Reading Up on Observability and Monitoring

In the next few weeks I’ll be doing some work for In preparation I’ve been ramping up on a number of topics, namely the big one is the specific differences in things like observability and monitoring. The aside that makes this relatively easy, is I live and breath this space from a site reliability, apps, and services perspective. Not only am I fortunate in my situation to dive into this topic, I’m excited to do so as well.

I started this research just checking out what material has available onsite and additionally what Charity Majors has written, or spoken about at conferences. The first two were easy to find with a simple Google search and checking out the Blog. For each of these materials I’ve provided a summary before each linked reference. Enjoy. Continue reading “Reading Up on Observability and Monitoring”

Nagios on Ubuntu 14.04 LTS Setup and Configuration

1st – The Virtual Machine

First I created a virtual machine for use with VMware Fusion on OS-X. Once I got a nice clean Ubuntu 14.04 image setup I installed SSH on it so I could manage it as if it were a headless (i.e. no monitor attached) machine (instructions).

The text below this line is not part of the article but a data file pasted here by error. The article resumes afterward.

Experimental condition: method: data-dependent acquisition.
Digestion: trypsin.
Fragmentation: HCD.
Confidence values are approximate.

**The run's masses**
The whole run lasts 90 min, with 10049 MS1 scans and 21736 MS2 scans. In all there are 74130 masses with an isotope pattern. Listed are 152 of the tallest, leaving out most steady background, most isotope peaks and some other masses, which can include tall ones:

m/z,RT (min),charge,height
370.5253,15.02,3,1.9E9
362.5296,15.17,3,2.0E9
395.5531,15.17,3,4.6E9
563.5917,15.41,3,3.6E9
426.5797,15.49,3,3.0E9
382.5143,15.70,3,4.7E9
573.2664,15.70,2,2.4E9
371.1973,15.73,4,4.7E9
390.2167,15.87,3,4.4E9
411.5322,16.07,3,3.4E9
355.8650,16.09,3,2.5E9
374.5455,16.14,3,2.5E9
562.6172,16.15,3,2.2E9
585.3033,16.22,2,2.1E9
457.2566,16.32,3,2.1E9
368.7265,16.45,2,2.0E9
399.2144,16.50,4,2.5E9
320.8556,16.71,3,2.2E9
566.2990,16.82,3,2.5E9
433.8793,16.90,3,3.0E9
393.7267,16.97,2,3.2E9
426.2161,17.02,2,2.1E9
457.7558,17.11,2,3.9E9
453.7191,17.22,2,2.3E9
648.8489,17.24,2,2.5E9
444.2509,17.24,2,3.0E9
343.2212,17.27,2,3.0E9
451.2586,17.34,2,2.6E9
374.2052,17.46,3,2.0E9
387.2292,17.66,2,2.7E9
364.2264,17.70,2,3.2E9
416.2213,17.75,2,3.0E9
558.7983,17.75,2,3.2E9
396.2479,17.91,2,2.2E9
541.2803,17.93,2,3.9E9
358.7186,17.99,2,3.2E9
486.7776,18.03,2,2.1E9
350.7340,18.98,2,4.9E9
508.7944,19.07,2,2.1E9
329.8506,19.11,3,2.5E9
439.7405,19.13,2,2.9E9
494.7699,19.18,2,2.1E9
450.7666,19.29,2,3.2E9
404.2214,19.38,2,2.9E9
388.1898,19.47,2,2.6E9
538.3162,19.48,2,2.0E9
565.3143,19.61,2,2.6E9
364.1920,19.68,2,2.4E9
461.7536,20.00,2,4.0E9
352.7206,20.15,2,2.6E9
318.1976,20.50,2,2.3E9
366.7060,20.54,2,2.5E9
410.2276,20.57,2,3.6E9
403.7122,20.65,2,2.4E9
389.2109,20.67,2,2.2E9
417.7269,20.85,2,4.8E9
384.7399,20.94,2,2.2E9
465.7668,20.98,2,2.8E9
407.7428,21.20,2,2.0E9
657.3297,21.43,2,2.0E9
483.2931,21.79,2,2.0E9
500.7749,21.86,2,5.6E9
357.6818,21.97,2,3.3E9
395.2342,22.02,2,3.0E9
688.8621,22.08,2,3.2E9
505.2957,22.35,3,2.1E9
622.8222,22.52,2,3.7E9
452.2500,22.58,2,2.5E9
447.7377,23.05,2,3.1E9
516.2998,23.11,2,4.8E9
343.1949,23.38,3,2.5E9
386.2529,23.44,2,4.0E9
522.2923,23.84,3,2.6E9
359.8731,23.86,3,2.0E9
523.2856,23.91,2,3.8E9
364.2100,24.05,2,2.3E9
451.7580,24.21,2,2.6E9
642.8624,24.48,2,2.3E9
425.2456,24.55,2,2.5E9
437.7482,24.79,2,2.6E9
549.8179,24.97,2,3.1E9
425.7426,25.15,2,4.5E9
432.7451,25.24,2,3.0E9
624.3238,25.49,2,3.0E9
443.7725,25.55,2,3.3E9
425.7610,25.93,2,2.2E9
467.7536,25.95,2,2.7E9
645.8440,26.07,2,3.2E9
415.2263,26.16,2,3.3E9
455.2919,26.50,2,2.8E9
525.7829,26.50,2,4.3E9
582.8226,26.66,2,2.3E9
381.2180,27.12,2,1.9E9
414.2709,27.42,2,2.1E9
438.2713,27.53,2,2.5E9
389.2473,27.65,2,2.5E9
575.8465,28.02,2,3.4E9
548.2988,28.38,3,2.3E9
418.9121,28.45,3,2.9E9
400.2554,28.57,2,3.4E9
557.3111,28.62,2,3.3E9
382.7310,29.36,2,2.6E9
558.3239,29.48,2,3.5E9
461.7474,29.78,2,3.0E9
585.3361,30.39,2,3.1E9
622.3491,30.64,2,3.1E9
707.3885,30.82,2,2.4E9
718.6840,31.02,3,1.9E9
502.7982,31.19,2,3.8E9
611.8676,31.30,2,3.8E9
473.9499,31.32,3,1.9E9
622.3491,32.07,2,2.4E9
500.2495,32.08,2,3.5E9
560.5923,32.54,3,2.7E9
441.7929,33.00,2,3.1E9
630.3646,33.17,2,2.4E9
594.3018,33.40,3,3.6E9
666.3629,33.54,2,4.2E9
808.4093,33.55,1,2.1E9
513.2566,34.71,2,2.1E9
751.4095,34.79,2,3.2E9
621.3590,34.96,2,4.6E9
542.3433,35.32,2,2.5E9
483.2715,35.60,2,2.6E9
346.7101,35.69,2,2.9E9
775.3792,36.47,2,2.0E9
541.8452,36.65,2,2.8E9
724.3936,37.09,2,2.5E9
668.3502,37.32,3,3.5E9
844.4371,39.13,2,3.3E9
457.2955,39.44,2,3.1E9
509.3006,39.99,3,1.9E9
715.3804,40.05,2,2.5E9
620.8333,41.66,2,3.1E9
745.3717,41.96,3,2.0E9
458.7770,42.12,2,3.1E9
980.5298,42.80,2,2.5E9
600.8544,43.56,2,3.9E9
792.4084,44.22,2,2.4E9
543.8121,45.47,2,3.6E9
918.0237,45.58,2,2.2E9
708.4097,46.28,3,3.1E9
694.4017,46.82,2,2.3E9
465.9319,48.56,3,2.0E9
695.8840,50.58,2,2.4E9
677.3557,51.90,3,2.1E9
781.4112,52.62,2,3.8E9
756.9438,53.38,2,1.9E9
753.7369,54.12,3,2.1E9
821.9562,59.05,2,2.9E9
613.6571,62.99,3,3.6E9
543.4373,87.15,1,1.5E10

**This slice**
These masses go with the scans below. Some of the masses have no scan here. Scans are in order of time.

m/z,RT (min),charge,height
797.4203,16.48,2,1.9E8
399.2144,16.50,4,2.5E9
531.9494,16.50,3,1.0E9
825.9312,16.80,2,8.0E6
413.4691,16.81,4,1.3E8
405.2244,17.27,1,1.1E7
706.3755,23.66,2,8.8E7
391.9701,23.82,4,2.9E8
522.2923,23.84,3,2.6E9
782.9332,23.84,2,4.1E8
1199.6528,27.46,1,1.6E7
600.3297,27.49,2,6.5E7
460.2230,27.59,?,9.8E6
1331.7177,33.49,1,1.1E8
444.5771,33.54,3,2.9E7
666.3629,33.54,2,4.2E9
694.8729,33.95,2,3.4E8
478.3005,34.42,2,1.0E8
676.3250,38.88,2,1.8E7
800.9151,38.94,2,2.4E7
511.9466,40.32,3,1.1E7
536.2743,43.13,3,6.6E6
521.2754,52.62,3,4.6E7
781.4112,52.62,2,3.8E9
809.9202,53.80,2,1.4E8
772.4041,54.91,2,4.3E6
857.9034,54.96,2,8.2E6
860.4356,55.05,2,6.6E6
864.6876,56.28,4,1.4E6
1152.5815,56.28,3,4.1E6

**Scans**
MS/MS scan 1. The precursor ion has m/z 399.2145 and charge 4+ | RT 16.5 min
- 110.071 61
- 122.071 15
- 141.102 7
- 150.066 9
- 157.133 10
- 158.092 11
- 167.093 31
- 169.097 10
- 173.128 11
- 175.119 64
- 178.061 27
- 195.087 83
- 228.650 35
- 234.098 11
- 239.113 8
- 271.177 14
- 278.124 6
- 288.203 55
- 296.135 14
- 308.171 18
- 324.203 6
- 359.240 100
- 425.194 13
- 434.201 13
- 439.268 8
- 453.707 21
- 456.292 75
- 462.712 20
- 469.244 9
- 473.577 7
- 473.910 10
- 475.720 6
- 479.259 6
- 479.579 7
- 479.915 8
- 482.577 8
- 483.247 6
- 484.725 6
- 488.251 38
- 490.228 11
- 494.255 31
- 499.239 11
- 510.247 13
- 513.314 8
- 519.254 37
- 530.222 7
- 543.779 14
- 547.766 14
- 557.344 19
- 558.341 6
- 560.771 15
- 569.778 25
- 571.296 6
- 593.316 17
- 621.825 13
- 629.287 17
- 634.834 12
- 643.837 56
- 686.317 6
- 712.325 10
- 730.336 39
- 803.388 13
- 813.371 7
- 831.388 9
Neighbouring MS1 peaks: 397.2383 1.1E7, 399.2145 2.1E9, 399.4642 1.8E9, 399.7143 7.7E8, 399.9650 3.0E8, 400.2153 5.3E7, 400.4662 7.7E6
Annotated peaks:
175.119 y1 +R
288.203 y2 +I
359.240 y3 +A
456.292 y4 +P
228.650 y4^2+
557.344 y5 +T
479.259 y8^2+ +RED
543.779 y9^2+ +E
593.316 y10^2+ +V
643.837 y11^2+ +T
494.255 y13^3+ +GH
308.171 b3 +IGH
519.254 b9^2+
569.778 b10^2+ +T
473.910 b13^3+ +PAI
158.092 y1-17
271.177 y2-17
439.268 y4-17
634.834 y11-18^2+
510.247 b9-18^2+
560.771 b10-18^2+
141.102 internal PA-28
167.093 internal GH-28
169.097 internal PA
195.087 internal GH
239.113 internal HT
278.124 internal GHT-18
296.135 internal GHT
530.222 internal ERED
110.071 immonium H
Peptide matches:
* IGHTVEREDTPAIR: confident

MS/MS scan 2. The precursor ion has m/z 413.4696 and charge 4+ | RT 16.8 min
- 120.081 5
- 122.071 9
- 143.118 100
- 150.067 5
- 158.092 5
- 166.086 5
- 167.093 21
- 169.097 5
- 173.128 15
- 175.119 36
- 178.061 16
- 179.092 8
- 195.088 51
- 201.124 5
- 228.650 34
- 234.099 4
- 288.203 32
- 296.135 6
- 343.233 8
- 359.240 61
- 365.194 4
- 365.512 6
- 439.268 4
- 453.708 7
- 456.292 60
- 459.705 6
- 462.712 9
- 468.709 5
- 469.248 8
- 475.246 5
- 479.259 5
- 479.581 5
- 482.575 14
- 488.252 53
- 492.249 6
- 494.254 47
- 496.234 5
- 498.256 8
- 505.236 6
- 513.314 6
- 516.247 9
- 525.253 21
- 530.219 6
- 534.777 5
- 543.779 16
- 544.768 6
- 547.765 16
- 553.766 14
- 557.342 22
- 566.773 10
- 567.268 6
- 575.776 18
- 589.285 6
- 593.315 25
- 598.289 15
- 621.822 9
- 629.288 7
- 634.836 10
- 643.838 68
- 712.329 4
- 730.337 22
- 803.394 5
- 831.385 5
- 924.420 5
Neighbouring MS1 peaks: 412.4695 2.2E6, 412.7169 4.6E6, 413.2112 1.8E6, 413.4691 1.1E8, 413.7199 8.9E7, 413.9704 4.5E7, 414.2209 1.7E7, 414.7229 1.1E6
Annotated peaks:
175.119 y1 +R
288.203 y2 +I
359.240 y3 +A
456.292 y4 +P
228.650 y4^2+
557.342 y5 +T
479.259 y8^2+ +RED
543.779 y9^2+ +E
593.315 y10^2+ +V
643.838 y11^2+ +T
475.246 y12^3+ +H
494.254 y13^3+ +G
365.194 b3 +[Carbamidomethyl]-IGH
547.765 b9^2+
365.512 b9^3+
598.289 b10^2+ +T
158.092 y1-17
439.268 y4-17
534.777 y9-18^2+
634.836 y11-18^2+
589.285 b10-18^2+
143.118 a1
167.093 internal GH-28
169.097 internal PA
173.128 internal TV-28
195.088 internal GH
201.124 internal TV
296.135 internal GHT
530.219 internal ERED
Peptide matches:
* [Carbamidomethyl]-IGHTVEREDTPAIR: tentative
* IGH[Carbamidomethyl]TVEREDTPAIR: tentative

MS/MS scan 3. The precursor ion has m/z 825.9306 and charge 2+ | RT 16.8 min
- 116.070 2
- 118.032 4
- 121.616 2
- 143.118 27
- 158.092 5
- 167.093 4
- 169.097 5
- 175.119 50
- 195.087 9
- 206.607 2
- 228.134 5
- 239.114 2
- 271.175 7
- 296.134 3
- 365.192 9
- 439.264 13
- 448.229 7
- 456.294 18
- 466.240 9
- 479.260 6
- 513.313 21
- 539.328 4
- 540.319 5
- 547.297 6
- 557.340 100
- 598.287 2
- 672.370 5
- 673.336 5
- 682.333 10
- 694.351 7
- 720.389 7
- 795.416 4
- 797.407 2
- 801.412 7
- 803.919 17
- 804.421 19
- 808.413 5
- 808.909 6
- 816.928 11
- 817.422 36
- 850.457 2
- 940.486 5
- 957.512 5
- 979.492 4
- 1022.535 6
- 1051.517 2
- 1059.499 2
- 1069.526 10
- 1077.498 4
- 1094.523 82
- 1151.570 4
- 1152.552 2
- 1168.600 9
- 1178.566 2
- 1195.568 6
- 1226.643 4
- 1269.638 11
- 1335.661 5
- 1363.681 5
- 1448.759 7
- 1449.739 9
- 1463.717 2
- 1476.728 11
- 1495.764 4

In addition to installing openssh, these steps also include build-essential, make, and gcc along with instructions for, but don’t worry about installing VMware Tools. The instructions are cumbersome and in parts just wrong, so skip that. The virtual machine is up and running with ssh and a good C compiler at this point, so we’re all set.

2nd – The LAMP Stack

shell-script sudo apt-get install apache2

Once installed the default page will be available on the server, so navigate over to 192.168.x.x and view the page to insure it is up and running.


Next install mysql and php5 mysql.

sudo apt-get install mysql-server php5-mysql

During this installation you will be prompted for the mysql root account password. It is advisable to set one.

Then you will be asked to enter the password (the one you just set about 2 seconds ago) for the MySQL root account. Next, it will ask you if you want to change that password. Select ‘n’ so as not to create another password for the root acount since you’ve already created the password just a few seconds before.